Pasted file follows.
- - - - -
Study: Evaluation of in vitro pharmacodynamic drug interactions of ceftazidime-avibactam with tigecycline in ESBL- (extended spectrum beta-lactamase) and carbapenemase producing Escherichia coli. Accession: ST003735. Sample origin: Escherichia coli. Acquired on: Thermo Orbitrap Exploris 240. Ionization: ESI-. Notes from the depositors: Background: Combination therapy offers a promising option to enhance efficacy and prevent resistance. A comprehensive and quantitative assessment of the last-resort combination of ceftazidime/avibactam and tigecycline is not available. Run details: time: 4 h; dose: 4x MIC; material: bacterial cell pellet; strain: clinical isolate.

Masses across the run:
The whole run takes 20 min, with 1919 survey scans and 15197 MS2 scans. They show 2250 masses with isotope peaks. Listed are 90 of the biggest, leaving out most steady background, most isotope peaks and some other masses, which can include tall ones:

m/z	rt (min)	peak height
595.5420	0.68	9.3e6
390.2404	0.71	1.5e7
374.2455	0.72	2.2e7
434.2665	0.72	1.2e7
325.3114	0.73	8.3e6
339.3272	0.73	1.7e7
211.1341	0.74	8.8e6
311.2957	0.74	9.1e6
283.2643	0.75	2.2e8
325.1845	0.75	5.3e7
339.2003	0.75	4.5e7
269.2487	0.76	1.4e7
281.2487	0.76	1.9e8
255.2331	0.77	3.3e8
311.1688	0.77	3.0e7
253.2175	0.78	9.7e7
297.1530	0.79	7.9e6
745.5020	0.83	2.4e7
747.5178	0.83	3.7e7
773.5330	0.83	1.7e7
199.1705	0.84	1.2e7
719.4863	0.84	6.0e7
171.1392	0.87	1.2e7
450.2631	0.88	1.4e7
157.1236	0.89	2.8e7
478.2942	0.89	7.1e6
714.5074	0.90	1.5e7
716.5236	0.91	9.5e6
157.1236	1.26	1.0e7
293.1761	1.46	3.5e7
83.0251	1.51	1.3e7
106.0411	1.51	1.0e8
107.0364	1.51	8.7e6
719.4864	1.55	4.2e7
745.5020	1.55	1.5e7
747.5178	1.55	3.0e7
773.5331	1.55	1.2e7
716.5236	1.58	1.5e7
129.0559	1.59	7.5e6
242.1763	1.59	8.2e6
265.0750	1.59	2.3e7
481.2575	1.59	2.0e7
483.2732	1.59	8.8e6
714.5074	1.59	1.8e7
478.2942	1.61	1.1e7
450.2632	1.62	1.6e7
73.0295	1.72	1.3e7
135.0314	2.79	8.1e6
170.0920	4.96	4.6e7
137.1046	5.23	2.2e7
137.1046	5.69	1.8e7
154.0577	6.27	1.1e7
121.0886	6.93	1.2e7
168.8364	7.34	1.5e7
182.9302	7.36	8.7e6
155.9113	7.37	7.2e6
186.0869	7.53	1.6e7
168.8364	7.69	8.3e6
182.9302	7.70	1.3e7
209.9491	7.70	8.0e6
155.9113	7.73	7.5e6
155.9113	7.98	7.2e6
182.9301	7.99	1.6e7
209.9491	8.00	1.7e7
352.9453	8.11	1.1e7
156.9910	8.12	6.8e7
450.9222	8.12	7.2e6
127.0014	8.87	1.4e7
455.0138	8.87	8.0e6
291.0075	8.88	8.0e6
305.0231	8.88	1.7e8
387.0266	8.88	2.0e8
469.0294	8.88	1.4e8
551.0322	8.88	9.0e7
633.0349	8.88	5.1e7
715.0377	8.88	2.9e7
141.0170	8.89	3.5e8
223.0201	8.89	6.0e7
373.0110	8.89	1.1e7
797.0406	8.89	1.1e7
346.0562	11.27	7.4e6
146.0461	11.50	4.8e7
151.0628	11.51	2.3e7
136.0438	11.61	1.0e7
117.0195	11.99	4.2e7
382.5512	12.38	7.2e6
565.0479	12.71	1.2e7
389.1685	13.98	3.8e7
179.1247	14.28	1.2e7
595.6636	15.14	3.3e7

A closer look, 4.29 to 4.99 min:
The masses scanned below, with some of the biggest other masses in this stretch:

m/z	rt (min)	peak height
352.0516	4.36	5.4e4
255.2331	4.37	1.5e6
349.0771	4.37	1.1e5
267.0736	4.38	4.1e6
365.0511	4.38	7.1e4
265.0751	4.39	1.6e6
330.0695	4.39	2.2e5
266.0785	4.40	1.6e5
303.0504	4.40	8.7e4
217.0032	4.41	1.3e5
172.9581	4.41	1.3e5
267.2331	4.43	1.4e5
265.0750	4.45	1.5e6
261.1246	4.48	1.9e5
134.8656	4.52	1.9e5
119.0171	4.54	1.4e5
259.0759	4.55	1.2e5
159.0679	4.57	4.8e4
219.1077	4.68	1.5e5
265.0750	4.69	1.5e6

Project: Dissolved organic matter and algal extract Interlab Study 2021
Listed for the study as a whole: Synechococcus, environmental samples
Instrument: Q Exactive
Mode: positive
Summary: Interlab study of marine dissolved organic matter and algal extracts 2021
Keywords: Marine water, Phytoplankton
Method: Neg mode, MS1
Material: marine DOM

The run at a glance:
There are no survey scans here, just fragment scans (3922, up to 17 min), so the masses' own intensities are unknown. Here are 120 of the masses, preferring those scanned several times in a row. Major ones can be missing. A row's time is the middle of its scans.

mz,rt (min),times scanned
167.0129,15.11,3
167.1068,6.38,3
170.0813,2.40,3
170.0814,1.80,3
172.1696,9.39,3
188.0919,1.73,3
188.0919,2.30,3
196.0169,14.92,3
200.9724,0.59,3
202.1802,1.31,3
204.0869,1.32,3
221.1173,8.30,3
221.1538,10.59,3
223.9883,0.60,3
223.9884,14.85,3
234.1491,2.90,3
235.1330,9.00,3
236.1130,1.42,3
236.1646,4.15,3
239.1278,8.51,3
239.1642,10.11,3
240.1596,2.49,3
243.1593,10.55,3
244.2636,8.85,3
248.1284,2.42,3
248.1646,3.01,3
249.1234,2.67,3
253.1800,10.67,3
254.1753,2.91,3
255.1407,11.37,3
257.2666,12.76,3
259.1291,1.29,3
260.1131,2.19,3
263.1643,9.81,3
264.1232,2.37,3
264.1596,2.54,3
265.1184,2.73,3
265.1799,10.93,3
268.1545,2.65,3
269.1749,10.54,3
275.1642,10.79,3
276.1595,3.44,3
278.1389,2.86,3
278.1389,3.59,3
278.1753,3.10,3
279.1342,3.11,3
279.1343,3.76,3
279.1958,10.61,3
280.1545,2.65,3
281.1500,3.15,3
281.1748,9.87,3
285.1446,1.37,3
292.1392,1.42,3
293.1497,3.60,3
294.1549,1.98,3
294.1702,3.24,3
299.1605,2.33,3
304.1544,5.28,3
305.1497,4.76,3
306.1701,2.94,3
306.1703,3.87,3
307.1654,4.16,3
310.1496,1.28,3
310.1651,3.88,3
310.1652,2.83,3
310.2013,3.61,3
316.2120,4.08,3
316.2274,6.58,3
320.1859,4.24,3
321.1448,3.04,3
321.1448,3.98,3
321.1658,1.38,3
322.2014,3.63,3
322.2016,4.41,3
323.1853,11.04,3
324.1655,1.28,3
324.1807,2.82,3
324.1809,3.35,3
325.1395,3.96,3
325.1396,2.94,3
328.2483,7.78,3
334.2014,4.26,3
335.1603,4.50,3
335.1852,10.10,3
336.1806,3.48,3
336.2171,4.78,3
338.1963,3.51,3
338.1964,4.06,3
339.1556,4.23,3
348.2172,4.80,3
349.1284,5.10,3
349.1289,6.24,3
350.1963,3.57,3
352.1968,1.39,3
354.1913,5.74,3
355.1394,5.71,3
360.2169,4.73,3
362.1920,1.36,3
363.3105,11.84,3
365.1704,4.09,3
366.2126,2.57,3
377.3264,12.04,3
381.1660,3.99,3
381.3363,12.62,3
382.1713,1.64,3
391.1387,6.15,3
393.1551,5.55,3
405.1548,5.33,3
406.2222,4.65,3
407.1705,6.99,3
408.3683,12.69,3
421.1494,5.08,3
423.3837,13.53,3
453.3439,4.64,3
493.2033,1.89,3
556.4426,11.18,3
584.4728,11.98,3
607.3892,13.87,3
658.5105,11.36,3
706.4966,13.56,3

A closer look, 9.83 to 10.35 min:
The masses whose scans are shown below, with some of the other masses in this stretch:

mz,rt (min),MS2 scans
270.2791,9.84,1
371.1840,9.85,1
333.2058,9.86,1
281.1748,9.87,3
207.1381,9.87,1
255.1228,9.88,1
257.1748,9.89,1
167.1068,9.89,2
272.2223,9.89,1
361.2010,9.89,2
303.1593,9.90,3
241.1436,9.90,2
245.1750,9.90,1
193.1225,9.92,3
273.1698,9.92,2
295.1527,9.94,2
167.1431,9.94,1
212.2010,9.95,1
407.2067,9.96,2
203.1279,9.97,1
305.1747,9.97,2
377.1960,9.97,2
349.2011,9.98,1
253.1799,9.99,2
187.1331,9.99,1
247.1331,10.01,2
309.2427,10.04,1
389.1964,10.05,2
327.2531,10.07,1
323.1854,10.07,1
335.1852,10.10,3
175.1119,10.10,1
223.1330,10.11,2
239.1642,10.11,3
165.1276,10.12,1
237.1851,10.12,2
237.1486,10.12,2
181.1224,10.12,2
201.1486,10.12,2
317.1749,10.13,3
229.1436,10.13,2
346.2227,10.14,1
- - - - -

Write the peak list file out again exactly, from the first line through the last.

Study: Evaluation of in vitro pharmacodynamic drug interactions of ceftazidime-avibactam with tigecycline in ESBL- (extended spectrum beta-lactamase) and carbapenemase producing Escherichia coli. Accession: ST003735. Sample origin: Escherichia coli. Acquired on: Thermo Orbitrap Exploris 240. Ionization: ESI-. Notes from the depositors: Background: Combination therapy offers a promising option to enhance efficacy and prevent resistance. A comprehensive and quantitative assessment of the last-resort combination of ceftazidime/avibactam and tigecycline is not available. Run details: time: 4 h; dose: 4x MIC; material: bacterial cell pellet; strain: clinical isolate.

Masses across the run:
The whole run takes 20 min, with 1919 survey scans and 15197 MS2 scans. They show 2250 masses with isotope peaks. Listed are 90 of the biggest, leaving out most steady background, most isotope peaks and some other masses, which can include tall ones:

m/z	rt (min)	peak height
595.5420	0.68	9.3e6
390.2404	0.71	1.5e7
374.2455	0.72	2.2e7
434.2665	0.72	1.2e7
325.3114	0.73	8.3e6
339.3272	0.73	1.7e7
211.1341	0.74	8.8e6
311.2957	0.74	9.1e6
283.2643	0.75	2.2e8
325.1845	0.75	5.3e7
339.2003	0.75	4.5e7
269.2487	0.76	1.4e7
281.2487	0.76	1.9e8
255.2331	0.77	3.3e8
311.1688	0.77	3.0e7
253.2175	0.78	9.7e7
297.1530	0.79	7.9e6
745.5020	0.83	2.4e7
747.5178	0.83	3.7e7
773.5330	0.83	1.7e7
199.1705	0.84	1.2e7
719.4863	0.84	6.0e7
171.1392	0.87	1.2e7
450.2631	0.88	1.4e7
157.1236	0.89	2.8e7
478.2942	0.89	7.1e6
714.5074	0.90	1.5e7
716.5236	0.91	9.5e6
157.1236	1.26	1.0e7
293.1761	1.46	3.5e7
83.0251	1.51	1.3e7
106.0411	1.51	1.0e8
107.0364	1.51	8.7e6
719.4864	1.55	4.2e7
745.5020	1.55	1.5e7
747.5178	1.55	3.0e7
773.5331	1.55	1.2e7
716.5236	1.58	1.5e7
129.0559	1.59	7.5e6
242.1763	1.59	8.2e6
265.0750	1.59	2.3e7
481.2575	1.59	2.0e7
483.2732	1.59	8.8e6
714.5074	1.59	1.8e7
478.2942	1.61	1.1e7
450.2632	1.62	1.6e7
73.0295	1.72	1.3e7
135.0314	2.79	8.1e6
170.0920	4.96	4.6e7
137.1046	5.23	2.2e7
137.1046	5.69	1.8e7
154.0577	6.27	1.1e7
121.0886	6.93	1.2e7
168.8364	7.34	1.5e7
182.9302	7.36	8.7e6
155.9113	7.37	7.2e6
186.0869	7.53	1.6e7
168.8364	7.69	8.3e6
182.9302	7.70	1.3e7
209.9491	7.70	8.0e6
155.9113	7.73	7.5e6
155.9113	7.98	7.2e6
182.9301	7.99	1.6e7
209.9491	8.00	1.7e7
352.9453	8.11	1.1e7
156.9910	8.12	6.8e7
450.9222	8.12	7.2e6
127.0014	8.87	1.4e7
455.0138	8.87	8.0e6
291.0075	8.88	8.0e6
305.0231	8.88	1.7e8
387.0266	8.88	2.0e8
469.0294	8.88	1.4e8
551.0322	8.88	9.0e7
633.0349	8.88	5.1e7
715.0377	8.88	2.9e7
141.0170	8.89	3.5e8
223.0201	8.89	6.0e7
373.0110	8.89	1.1e7
797.0406	8.89	1.1e7
346.0562	11.27	7.4e6
146.0461	11.50	4.8e7
151.0628	11.51	2.3e7
136.0438	11.61	1.0e7
117.0195	11.99	4.2e7
382.5512	12.38	7.2e6
565.0479	12.71	1.2e7
389.1685	13.98	3.8e7
179.1247	14.28	1.2e7
595.6636	15.14	3.3e7

A closer look, 4.29 to 4.99 min:
The masses scanned below, with some of the biggest other masses in this stretch:

m/z	rt (min)	peak height
352.0516	4.36	5.4e4
255.2331	4.37	1.5e6
349.0771	4.37	1.1e5
267.0736	4.38	4.1e6
365.0511	4.38	7.1e4
265.0751	4.39	1.6e6
330.0695	4.39	2.2e5
266.0785	4.40	1.6e5
303.0504	4.40	8.7e4
217.0032	4.41	1.3e5
172.9581	4.41	1.3e5
267.2331	4.43	1.4e5
265.0750	4.45	1.5e6
261.1246	4.48	1.9e5
134.8656	4.52	1.9e5
119.0171	4.54	1.4e5
259.0759	4.55	1.2e5
159.0679	4.57	4.8e4
219.1077	4.68	1.5e5
265.0750	4.69	1.5e6

Project: Dissolved organic matter and algal extract Interlab Study 2021
Listed for the study as a whole: Synechococcus, environmental samples
Instrument: Q Exactive
Mode: positive
Summary: Interlab study of marine dissolved organic matter and algal extracts 2021
Keywords: Marine water, Phytoplankton
Method: Neg mode, MS1
Material: marine DOM

The run at a glance:
There are no survey scans here, just fragment scans (3922, up to 17 min), so the masses' own intensities are unknown. Here are 120 of the masses, preferring those scanned several times in a row. Major ones can be missing. A row's time is the middle of its scans.

mz,rt (min),times scanned
167.0129,15.11,3
167.1068,6.38,3
170.0813,2.40,3
170.0814,1.80,3
172.1696,9.39,3
188.0919,1.73,3
188.0919,2.30,3
196.0169,14.92,3
200.9724,0.59,3
202.1802,1.31,3
204.0869,1.32,3
221.1173,8.30,3
221.1538,10.59,3
223.9883,0.60,3
223.9884,14.85,3
234.1491,2.90,3
235.1330,9.00,3
236.1130,1.42,3
236.1646,4.15,3
239.1278,8.51,3
239.1642,10.11,3
240.1596,2.49,3
243.1593,10.55,3
244.2636,8.85,3
248.1284,2.42,3
248.1646,3.01,3
249.1234,2.67,3
253.1800,10.67,3
254.1753,2.91,3
255.1407,11.37,3
257.2666,12.76,3
259.1291,1.29,3
260.1131,2.19,3
263.1643,9.81,3
264.1232,2.37,3
264.1596,2.54,3
265.1184,2.73,3
265.1799,10.93,3
268.1545,2.65,3
269.1749,10.54,3
275.1642,10.79,3
276.1595,3.44,3
278.1389,2.86,3
278.1389,3.59,3
278.1753,3.10,3
279.1342,3.11,3
279.1343,3.76,3
279.1958,10.61,3
280.1545,2.65,3
281.1500,3.15,3
281.1748,9.87,3
285.1446,1.37,3
292.1392,1.42,3
293.1497,3.60,3
294.1549,1.98,3
294.1702,3.24,3
299.1605,2.33,3
304.1544,5.28,3
305.1497,4.76,3
306.1701,2.94,3
306.1703,3.87,3
307.1654,4.16,3
310.1496,1.28,3
310.1651,3.88,3
310.1652,2.83,3
310.2013,3.61,3
316.2120,4.08,3
316.2274,6.58,3
320.1859,4.24,3
321.1448,3.04,3
321.1448,3.98,3
321.1658,1.38,3
322.2014,3.63,3
322.2016,4.41,3
323.1853,11.04,3
324.1655,1.28,3
324.1807,2.82,3
324.1809,3.35,3
325.1395,3.96,3
325.1396,2.94,3
328.2483,7.78,3
334.2014,4.26,3
335.1603,4.50,3
335.1852,10.10,3
336.1806,3.48,3
336.2171,4.78,3
338.1963,3.51,3
338.1964,4.06,3
339.1556,4.23,3
348.2172,4.80,3
349.1284,5.10,3
349.1289,6.24,3
350.1963,3.57,3
352.1968,1.39,3
354.1913,5.74,3
355.1394,5.71,3
360.2169,4.73,3
362.1920,1.36,3
363.3105,11.84,3
365.1704,4.09,3
366.2126,2.57,3
377.3264,12.04,3
381.1660,3.99,3
381.3363,12.62,3
382.1713,1.64,3
391.1387,6.15,3
393.1551,5.55,3
405.1548,5.33,3
406.2222,4.65,3
407.1705,6.99,3
408.3683,12.69,3
421.1494,5.08,3
423.3837,13.53,3
453.3439,4.64,3
493.2033,1.89,3
556.4426,11.18,3
584.4728,11.98,3
607.3892,13.87,3
658.5105,11.36,3
706.4966,13.56,3

A closer look, 9.83 to 10.35 min:
The masses whose scans are shown below, with some of the other masses in this stretch:

mz,rt (min),MS2 scans
270.2791,9.84,1
371.1840,9.85,1
333.2058,9.86,1
281.1748,9.87,3
207.1381,9.87,1
255.1228,9.88,1
257.1748,9.89,1
167.1068,9.89,2
272.2223,9.89,1
361.2010,9.89,2
303.1593,9.90,3
241.1436,9.90,2
245.1750,9.90,1
193.1225,9.92,3
273.1698,9.92,2
295.1527,9.94,2
167.1431,9.94,1
212.2010,9.95,1
407.2067,9.96,2
203.1279,9.97,1
305.1747,9.97,2
377.1960,9.97,2
349.2011,9.98,1
253.1799,9.99,2
187.1331,9.99,1
247.1331,10.01,2
309.2427,10.04,1
389.1964,10.05,2
327.2531,10.07,1
323.1854,10.07,1
335.1852,10.10,3
175.1119,10.10,1
223.1330,10.11,2
239.1642,10.11,3
165.1276,10.12,1
237.1851,10.12,2
237.1486,10.12,2
181.1224,10.12,2
201.1486,10.12,2
317.1749,10.13,3
229.1436,10.13,2
346.2227,10.14,1